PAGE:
Behavior of M-phase synchronized blastomeres after nuclear transfer in cattle

Troy A. Luster, Lance R. Johnson, Tamara K. Nowling, Kimberly A. Lamb, Sjaak Philipsen, Angie Rizzino

Research output: Contribution to journalArticle

18 Scopus citations

Abstract

M-phase synchronized bovine blastomeres were used to study the effect of nuclear-cytoplasmic synchronization on the developmental potential after nuclear transfer (NT). The capacity of nocodazole and benomyl to reversibly synchronize blastomeres from embryos in M-phase was evaluated. Nocodazole reversibly arrested bovine embryos at the studied stages and induced high rates of M-phases in morulae and compact morulae. In contrast, benomyl was less efficient than nocodazole to synchronize in M-phase. After transfer of an M-phase blastomere, premature chromatin condensation was the prevalent finding 1 hr post-fusion (hpf). Condensed chromosomes non-arranged in the equatorial plate (1-3 hpf) that acquired an organized structure over time (3-7 hpf) were subsequently observed. Anaphase-telophase structures were predominantly recorded at 4-9 hpf. About 50% of the embryos activated at both 3-4 and 6-7 hpf extruded a polar body-like structure 5 hr after activation, but this was not observed in embryos activated immediately after fusion. A significantly lower activation rate was observed for oocytes activated 3-4 hpf compared to those activated 6-7 hpf. However, the ability to undergo first cleavage was significantly lower in the latter group. Reconstructed embryos activated immediately after fusion showed no difference in the rate of activation compared to those activated 6-7 hpf, although the cleavage rate was higher. DNA synthesis was observed at a significantly higher rate in embryos activated both immediately and 3-4 hpf that did not extrude a PB-like structure than in those activated 3-4 hpf that extruded a polar body-like structure. Under the conditions tested M-phase donor cells cannot be properly remodeled after NT in cattle to trigger normal embryonic development. Our observations of chromatin structures together with DNA synthesis suggest that the failure in the development may be due to improper chromatin remodeling of mitotic nuclei after NT, which may result in chromosomal abnormalities incompatible with normal embryo development. (C) 2000 Wiley-Liss, Inc.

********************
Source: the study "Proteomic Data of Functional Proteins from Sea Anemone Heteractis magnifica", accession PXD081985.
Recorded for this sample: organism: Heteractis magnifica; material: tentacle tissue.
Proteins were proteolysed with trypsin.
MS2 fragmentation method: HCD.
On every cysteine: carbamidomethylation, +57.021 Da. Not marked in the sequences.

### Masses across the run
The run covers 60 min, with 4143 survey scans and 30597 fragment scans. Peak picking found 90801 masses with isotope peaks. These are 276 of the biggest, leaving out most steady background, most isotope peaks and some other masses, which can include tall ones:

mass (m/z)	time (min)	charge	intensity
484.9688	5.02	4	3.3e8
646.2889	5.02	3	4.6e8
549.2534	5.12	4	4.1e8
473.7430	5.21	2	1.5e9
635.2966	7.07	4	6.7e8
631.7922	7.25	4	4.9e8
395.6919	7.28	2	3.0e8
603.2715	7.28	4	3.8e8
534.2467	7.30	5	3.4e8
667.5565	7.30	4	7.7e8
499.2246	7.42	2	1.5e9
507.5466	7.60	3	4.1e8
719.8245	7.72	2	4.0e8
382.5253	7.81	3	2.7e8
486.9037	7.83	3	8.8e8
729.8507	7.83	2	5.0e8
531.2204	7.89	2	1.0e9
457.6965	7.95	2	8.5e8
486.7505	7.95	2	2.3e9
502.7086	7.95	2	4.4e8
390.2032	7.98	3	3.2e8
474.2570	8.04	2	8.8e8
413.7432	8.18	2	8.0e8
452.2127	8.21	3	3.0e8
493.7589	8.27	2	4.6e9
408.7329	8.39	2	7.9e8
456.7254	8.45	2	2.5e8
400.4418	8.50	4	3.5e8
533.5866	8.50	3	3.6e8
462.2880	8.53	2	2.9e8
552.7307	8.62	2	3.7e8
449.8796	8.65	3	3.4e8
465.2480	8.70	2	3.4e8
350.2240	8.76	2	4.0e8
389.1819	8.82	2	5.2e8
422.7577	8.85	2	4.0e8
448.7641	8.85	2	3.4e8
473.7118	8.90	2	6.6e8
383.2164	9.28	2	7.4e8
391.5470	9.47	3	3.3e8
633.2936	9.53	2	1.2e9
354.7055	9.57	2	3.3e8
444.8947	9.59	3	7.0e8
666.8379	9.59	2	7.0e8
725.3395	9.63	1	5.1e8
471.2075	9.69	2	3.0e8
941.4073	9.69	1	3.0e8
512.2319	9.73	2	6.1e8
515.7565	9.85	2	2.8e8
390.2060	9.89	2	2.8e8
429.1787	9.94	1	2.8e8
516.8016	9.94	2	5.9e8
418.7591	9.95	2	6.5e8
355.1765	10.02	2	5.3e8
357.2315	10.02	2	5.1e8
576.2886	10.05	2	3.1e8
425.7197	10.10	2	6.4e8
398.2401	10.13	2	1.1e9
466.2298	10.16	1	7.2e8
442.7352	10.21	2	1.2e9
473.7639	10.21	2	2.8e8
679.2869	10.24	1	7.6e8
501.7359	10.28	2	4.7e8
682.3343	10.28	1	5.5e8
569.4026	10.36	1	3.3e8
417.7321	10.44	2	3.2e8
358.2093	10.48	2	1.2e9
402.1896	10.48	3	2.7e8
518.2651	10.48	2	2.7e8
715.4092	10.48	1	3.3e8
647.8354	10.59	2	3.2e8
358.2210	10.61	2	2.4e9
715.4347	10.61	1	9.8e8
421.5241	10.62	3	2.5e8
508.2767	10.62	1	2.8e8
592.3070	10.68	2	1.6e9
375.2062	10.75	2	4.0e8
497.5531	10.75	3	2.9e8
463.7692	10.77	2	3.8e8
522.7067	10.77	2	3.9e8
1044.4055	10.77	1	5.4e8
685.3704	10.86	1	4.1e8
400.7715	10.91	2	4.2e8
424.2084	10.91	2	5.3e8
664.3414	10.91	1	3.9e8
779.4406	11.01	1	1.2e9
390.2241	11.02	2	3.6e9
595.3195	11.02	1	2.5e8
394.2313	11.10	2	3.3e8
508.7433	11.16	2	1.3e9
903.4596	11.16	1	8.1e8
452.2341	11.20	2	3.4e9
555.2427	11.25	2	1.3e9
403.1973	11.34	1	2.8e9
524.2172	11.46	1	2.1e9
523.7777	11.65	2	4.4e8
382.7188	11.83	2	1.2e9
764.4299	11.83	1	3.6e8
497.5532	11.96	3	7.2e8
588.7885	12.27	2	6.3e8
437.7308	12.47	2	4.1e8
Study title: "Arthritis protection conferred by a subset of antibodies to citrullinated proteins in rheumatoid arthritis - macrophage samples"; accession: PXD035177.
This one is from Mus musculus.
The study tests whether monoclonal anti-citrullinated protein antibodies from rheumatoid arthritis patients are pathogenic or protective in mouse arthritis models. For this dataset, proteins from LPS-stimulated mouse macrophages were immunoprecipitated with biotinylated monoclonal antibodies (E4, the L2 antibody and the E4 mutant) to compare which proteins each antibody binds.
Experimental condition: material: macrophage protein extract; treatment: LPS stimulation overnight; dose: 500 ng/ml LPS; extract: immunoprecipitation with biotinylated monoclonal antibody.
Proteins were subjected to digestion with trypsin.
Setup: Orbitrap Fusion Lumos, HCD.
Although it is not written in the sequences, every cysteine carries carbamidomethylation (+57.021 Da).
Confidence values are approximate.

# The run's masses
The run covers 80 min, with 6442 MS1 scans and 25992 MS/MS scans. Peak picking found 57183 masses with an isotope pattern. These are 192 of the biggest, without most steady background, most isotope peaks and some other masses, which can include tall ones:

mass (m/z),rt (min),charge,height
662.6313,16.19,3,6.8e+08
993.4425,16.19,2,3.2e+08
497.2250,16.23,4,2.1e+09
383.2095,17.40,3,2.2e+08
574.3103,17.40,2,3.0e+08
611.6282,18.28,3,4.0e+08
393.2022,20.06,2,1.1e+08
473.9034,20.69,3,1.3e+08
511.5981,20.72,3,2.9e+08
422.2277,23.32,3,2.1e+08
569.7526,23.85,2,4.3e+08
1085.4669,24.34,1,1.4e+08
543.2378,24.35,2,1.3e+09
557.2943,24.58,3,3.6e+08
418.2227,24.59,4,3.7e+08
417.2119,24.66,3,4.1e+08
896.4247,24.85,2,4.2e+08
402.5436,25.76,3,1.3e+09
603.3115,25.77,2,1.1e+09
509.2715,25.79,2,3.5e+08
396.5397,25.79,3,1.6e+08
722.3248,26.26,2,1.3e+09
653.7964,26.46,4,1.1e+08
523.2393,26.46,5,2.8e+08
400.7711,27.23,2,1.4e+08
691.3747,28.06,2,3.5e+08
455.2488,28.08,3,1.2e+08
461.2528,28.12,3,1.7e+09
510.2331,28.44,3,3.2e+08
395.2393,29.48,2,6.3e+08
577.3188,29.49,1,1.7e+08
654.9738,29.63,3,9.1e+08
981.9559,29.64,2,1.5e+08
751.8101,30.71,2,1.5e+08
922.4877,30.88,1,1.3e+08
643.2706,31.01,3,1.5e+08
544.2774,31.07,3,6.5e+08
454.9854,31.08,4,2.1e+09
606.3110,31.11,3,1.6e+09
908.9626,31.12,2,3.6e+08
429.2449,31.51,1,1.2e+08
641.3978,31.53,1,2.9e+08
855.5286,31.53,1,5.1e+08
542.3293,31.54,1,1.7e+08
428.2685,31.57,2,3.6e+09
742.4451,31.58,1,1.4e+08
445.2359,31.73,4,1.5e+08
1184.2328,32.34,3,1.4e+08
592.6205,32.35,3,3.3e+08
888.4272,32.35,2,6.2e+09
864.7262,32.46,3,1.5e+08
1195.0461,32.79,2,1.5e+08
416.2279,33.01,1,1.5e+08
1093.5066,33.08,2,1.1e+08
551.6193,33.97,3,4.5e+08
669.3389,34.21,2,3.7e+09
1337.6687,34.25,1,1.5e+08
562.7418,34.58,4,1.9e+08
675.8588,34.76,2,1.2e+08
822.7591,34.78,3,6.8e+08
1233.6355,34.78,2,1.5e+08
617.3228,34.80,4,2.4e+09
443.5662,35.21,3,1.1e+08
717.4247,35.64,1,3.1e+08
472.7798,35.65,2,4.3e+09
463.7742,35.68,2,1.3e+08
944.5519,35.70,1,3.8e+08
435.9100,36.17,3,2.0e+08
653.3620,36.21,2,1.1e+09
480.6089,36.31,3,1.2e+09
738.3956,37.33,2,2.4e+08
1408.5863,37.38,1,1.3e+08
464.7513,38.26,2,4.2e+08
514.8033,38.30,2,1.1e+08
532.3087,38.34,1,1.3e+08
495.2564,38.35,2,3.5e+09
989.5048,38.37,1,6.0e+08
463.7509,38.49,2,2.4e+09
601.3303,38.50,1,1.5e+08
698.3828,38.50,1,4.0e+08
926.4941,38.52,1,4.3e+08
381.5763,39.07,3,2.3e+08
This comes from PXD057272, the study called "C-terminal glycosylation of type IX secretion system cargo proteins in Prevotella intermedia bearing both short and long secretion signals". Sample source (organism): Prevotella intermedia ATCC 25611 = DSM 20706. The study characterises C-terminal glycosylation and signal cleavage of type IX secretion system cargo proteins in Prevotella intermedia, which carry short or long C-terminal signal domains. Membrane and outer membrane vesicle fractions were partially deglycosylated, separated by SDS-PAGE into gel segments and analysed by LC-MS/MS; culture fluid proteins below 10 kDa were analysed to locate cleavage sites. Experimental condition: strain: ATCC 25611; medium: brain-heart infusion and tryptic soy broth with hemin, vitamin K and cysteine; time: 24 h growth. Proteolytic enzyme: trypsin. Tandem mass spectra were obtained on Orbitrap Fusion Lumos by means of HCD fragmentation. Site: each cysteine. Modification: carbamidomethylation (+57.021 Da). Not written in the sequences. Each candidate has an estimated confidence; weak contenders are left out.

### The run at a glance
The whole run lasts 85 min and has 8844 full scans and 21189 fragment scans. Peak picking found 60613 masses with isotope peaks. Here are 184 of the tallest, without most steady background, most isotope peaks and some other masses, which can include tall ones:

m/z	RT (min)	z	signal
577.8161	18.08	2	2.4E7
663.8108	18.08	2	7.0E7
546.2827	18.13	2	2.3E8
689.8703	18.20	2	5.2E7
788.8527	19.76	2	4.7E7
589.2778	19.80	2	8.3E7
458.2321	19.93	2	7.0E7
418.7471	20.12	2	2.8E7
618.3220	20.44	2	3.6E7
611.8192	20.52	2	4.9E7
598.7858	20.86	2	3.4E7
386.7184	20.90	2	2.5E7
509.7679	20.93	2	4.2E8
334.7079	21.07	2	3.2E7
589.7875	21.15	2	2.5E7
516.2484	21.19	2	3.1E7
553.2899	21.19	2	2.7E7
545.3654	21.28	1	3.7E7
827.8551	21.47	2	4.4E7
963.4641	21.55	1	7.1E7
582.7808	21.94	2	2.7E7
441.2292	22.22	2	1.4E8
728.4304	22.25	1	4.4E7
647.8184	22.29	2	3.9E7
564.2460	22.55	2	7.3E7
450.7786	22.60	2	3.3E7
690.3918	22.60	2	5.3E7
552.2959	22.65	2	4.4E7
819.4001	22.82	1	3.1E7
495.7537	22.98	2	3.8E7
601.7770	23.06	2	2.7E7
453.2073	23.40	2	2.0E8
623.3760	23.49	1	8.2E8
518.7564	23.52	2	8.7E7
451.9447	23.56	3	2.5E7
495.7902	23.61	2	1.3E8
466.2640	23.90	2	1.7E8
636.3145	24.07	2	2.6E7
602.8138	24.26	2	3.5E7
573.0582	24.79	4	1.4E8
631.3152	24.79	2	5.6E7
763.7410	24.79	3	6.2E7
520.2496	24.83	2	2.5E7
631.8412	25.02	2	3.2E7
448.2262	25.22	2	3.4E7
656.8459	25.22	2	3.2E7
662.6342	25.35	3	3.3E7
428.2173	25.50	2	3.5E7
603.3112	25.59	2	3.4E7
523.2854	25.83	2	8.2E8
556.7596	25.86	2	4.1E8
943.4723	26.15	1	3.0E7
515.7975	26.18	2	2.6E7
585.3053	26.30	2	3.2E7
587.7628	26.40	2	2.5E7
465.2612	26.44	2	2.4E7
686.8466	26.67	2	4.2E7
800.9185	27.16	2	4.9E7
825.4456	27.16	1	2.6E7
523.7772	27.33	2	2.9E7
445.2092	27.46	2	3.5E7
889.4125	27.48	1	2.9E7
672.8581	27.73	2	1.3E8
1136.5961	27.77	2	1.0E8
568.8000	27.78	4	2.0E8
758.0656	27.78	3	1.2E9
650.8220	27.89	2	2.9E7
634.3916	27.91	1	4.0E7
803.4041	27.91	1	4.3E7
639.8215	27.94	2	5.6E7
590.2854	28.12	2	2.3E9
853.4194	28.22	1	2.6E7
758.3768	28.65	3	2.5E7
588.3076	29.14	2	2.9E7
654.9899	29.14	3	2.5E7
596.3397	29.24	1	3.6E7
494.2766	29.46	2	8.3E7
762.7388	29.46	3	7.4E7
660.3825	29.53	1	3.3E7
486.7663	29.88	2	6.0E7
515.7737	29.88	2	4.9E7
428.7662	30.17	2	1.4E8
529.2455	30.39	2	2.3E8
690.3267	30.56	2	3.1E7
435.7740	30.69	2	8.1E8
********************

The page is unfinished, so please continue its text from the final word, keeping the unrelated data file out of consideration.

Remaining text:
Original languageEnglish (US)
Pages (from-to)37-47
Number of pages11
JournalMolecular Reproduction and Development
Volume57
Issue number1
DOIs
StatePublished - Jan 1 2000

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Keywords

  • Cloning
  • Cytoplasm
  • Embryo development
  • Nuclear transfer
  • Nucleus
  • Synchronization

ASJC Scopus subject areas

  • Genetics
  • Developmental Biology
  • Cell Biology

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